It has long been suspected that systemic and focal infections cause or exacerbate psoriatic lesions. We previously showed that peripheral blood monocytes in psoriatic patients are activated and overproduce inflammatory cytokines. In addition, it has been reported that macrophages activated by ingesting microorganisms release tumor necrosis factor (TNF)-alpha and interleukin (IL)-1beta. Therefore we hypothesized that the monocytes in psoriatic patients may be activated by ingesting microorganisms and overproduce inflammatory cytokines. We examined the detection of microorganism DNA in monocytes from 15 patients with psoriasis vulgaris and from 12 healthy controls. DNA was extracted from monocytes, and a polymerase chain reaction (PCR) assay was performed for the detection using universal primers from conserved regions of the bacterial 16S ribosomal RNA gene or the fungal 18S rRNA gene. At the same time, we calculated the psoriasis area and severity index (PASI) scores and analyzed their correlations with the microorganisms DNA levels. The results showed that bacterial 16S DNA levels in monocytes were significantly higher in psoriatic patients than in controls. The fungal 18S DNA levels were also higher in psoriatic patients than in controls, but the differences were not significant. Although the microorganisms DNA levels in monocytes of psoriatic patients were high, there was no correlation between the bacterial DNA levels in monocytes of the psoriatics and PASI scores. Our study suggests that monocytes in psoriatic patients engulf more bacteria than there in controls, causing an activation of monocytes and triggering the formation of new lesions in the initial stages of psoriasis.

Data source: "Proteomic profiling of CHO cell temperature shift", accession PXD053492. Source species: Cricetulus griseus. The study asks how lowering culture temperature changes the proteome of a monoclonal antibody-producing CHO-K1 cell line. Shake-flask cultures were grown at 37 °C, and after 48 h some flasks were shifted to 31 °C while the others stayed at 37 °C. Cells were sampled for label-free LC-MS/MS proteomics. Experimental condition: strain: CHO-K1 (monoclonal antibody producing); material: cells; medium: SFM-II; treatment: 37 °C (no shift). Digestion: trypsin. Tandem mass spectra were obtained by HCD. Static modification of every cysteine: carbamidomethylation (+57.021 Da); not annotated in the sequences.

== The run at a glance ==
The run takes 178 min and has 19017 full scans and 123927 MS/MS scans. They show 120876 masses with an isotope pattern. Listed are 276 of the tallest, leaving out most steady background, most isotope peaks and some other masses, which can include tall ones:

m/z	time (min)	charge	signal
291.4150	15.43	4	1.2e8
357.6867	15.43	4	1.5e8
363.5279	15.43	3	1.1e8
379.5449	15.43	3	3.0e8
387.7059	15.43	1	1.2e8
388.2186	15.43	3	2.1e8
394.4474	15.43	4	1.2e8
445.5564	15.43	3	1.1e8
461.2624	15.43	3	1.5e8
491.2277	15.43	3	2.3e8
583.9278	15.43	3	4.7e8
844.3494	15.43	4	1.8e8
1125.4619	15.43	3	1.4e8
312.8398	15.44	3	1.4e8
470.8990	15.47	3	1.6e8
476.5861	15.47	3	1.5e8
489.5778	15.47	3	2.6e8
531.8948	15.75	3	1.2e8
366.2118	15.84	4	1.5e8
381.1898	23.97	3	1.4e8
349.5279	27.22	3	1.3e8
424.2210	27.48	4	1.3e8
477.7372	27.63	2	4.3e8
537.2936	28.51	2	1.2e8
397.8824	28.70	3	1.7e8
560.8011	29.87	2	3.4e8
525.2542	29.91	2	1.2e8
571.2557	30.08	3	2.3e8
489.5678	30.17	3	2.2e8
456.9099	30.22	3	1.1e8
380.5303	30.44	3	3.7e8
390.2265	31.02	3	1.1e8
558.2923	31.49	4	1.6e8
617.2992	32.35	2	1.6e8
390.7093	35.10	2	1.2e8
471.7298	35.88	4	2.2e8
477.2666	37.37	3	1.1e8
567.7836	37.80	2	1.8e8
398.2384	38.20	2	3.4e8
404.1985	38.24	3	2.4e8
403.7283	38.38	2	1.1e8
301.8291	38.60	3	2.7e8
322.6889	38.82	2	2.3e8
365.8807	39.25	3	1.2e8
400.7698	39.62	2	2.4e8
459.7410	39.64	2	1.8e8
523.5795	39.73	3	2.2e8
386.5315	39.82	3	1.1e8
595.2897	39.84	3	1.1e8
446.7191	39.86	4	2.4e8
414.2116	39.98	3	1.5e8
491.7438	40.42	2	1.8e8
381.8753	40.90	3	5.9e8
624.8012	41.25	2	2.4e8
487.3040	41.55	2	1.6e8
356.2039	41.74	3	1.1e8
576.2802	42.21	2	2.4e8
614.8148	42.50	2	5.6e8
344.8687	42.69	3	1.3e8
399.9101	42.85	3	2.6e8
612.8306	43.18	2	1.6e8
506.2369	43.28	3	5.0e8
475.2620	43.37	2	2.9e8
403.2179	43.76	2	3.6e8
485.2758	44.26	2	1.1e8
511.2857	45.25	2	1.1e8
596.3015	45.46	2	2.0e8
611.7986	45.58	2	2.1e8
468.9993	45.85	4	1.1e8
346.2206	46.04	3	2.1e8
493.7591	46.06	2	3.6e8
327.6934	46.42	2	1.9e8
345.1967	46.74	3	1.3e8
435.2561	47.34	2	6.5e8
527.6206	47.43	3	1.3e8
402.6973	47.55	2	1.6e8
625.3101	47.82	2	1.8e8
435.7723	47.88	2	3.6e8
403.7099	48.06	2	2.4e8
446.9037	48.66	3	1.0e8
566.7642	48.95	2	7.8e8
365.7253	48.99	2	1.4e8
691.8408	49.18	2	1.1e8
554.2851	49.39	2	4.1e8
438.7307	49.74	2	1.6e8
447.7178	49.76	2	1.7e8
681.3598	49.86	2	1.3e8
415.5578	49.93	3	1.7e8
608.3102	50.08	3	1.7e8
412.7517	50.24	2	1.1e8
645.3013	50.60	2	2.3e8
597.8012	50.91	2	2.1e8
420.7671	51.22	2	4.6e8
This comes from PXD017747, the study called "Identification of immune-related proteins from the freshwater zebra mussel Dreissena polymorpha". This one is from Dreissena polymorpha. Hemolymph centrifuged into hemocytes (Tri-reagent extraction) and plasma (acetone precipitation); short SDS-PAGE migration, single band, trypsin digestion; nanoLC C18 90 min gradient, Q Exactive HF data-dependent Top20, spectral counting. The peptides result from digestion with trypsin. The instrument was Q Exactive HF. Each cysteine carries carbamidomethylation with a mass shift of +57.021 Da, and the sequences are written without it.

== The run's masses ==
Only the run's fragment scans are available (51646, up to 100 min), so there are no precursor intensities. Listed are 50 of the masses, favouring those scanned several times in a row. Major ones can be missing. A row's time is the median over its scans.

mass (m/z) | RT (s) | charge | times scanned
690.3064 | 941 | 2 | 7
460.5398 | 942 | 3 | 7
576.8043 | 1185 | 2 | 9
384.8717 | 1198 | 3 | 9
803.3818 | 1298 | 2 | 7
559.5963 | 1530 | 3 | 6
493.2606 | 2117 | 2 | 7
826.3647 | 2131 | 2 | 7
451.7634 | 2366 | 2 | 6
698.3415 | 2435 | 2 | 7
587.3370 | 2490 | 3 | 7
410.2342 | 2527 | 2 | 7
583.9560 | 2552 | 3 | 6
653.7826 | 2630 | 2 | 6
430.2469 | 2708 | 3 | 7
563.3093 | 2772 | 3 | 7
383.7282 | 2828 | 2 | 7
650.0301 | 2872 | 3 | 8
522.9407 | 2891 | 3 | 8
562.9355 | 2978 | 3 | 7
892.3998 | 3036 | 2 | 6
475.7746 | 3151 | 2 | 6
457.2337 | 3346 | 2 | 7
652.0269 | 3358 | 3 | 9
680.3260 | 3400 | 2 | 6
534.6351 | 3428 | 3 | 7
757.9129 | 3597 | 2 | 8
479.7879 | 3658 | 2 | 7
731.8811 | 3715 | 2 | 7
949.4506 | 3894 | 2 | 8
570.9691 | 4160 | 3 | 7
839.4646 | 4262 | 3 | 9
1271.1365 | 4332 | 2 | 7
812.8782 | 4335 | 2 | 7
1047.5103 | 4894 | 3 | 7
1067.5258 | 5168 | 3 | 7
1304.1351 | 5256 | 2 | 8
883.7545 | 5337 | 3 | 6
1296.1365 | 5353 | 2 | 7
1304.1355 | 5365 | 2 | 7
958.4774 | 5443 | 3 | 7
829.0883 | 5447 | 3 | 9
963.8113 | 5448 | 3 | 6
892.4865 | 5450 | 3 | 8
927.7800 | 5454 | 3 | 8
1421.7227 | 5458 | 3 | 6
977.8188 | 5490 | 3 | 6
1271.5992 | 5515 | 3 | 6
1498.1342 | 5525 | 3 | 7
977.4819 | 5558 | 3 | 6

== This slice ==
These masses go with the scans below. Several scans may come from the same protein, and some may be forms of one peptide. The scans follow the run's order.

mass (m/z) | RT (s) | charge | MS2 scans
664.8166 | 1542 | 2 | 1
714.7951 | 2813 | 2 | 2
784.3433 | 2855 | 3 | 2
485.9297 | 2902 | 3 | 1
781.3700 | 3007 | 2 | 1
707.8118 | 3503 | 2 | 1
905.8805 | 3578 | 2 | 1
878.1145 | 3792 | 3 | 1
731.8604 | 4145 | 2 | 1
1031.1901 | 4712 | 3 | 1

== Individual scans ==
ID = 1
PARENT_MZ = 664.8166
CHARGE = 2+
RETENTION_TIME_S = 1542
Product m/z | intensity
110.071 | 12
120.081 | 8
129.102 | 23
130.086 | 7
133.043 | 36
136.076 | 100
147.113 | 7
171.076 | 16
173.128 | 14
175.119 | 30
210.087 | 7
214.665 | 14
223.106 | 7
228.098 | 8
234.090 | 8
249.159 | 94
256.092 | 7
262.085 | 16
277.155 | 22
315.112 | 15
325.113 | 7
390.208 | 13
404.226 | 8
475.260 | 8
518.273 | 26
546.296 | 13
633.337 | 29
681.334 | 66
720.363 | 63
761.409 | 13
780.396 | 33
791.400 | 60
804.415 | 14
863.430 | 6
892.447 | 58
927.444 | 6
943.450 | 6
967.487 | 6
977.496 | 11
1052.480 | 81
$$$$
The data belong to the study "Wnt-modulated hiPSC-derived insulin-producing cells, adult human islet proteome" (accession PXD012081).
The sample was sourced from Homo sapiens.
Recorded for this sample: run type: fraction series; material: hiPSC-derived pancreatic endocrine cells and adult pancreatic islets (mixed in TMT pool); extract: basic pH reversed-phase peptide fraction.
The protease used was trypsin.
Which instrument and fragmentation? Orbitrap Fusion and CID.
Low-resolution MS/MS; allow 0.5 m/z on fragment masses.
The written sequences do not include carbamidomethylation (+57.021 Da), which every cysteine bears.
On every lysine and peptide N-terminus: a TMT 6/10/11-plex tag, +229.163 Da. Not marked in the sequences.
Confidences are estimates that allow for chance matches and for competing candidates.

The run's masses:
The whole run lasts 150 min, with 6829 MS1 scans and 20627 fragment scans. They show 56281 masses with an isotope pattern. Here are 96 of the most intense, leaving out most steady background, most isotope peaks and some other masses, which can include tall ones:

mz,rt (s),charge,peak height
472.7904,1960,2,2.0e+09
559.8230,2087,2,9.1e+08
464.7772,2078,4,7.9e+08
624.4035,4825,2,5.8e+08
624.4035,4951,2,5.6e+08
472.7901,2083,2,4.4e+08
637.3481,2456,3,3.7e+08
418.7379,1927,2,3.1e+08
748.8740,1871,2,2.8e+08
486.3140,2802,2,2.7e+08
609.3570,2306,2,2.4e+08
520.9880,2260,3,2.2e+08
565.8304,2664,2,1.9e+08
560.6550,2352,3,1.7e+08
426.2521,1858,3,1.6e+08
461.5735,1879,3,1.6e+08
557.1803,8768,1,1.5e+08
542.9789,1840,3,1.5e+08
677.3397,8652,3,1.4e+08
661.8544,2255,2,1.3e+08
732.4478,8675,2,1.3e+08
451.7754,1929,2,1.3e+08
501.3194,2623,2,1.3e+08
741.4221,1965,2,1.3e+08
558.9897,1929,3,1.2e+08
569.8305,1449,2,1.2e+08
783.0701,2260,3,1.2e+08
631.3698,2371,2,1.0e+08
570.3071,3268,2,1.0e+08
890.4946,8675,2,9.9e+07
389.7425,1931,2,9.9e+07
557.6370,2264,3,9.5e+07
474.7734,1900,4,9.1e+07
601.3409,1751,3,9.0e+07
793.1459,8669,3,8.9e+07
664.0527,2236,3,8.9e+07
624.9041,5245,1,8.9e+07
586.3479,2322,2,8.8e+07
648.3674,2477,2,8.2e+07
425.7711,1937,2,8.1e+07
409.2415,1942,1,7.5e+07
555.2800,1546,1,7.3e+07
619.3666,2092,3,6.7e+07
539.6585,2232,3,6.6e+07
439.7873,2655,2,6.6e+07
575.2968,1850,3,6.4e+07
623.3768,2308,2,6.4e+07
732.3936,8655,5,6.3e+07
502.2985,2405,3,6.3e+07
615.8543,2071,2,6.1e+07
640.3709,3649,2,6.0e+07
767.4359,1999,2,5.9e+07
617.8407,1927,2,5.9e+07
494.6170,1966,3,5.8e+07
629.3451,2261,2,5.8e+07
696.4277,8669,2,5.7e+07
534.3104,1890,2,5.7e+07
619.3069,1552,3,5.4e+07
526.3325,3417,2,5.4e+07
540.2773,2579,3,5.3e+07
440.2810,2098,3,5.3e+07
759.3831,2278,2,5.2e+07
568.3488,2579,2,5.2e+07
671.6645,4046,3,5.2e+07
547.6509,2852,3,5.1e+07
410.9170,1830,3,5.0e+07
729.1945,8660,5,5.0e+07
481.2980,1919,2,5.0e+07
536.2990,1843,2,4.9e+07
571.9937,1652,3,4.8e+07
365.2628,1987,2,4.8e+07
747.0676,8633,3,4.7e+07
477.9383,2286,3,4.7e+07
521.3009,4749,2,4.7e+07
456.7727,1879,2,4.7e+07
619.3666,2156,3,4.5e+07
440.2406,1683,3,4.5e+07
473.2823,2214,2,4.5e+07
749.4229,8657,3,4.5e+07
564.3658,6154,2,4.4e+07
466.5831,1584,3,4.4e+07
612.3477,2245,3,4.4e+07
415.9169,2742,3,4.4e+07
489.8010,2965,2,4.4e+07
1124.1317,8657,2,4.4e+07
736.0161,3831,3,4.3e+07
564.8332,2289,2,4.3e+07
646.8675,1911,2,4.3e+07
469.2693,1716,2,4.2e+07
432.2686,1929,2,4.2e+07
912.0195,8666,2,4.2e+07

The Journal of Dermatology 10/2002; 29(9):547-55. DOI:10.1111/j.1346-8138.2002.tb00179.x · 2.35 Impact Factor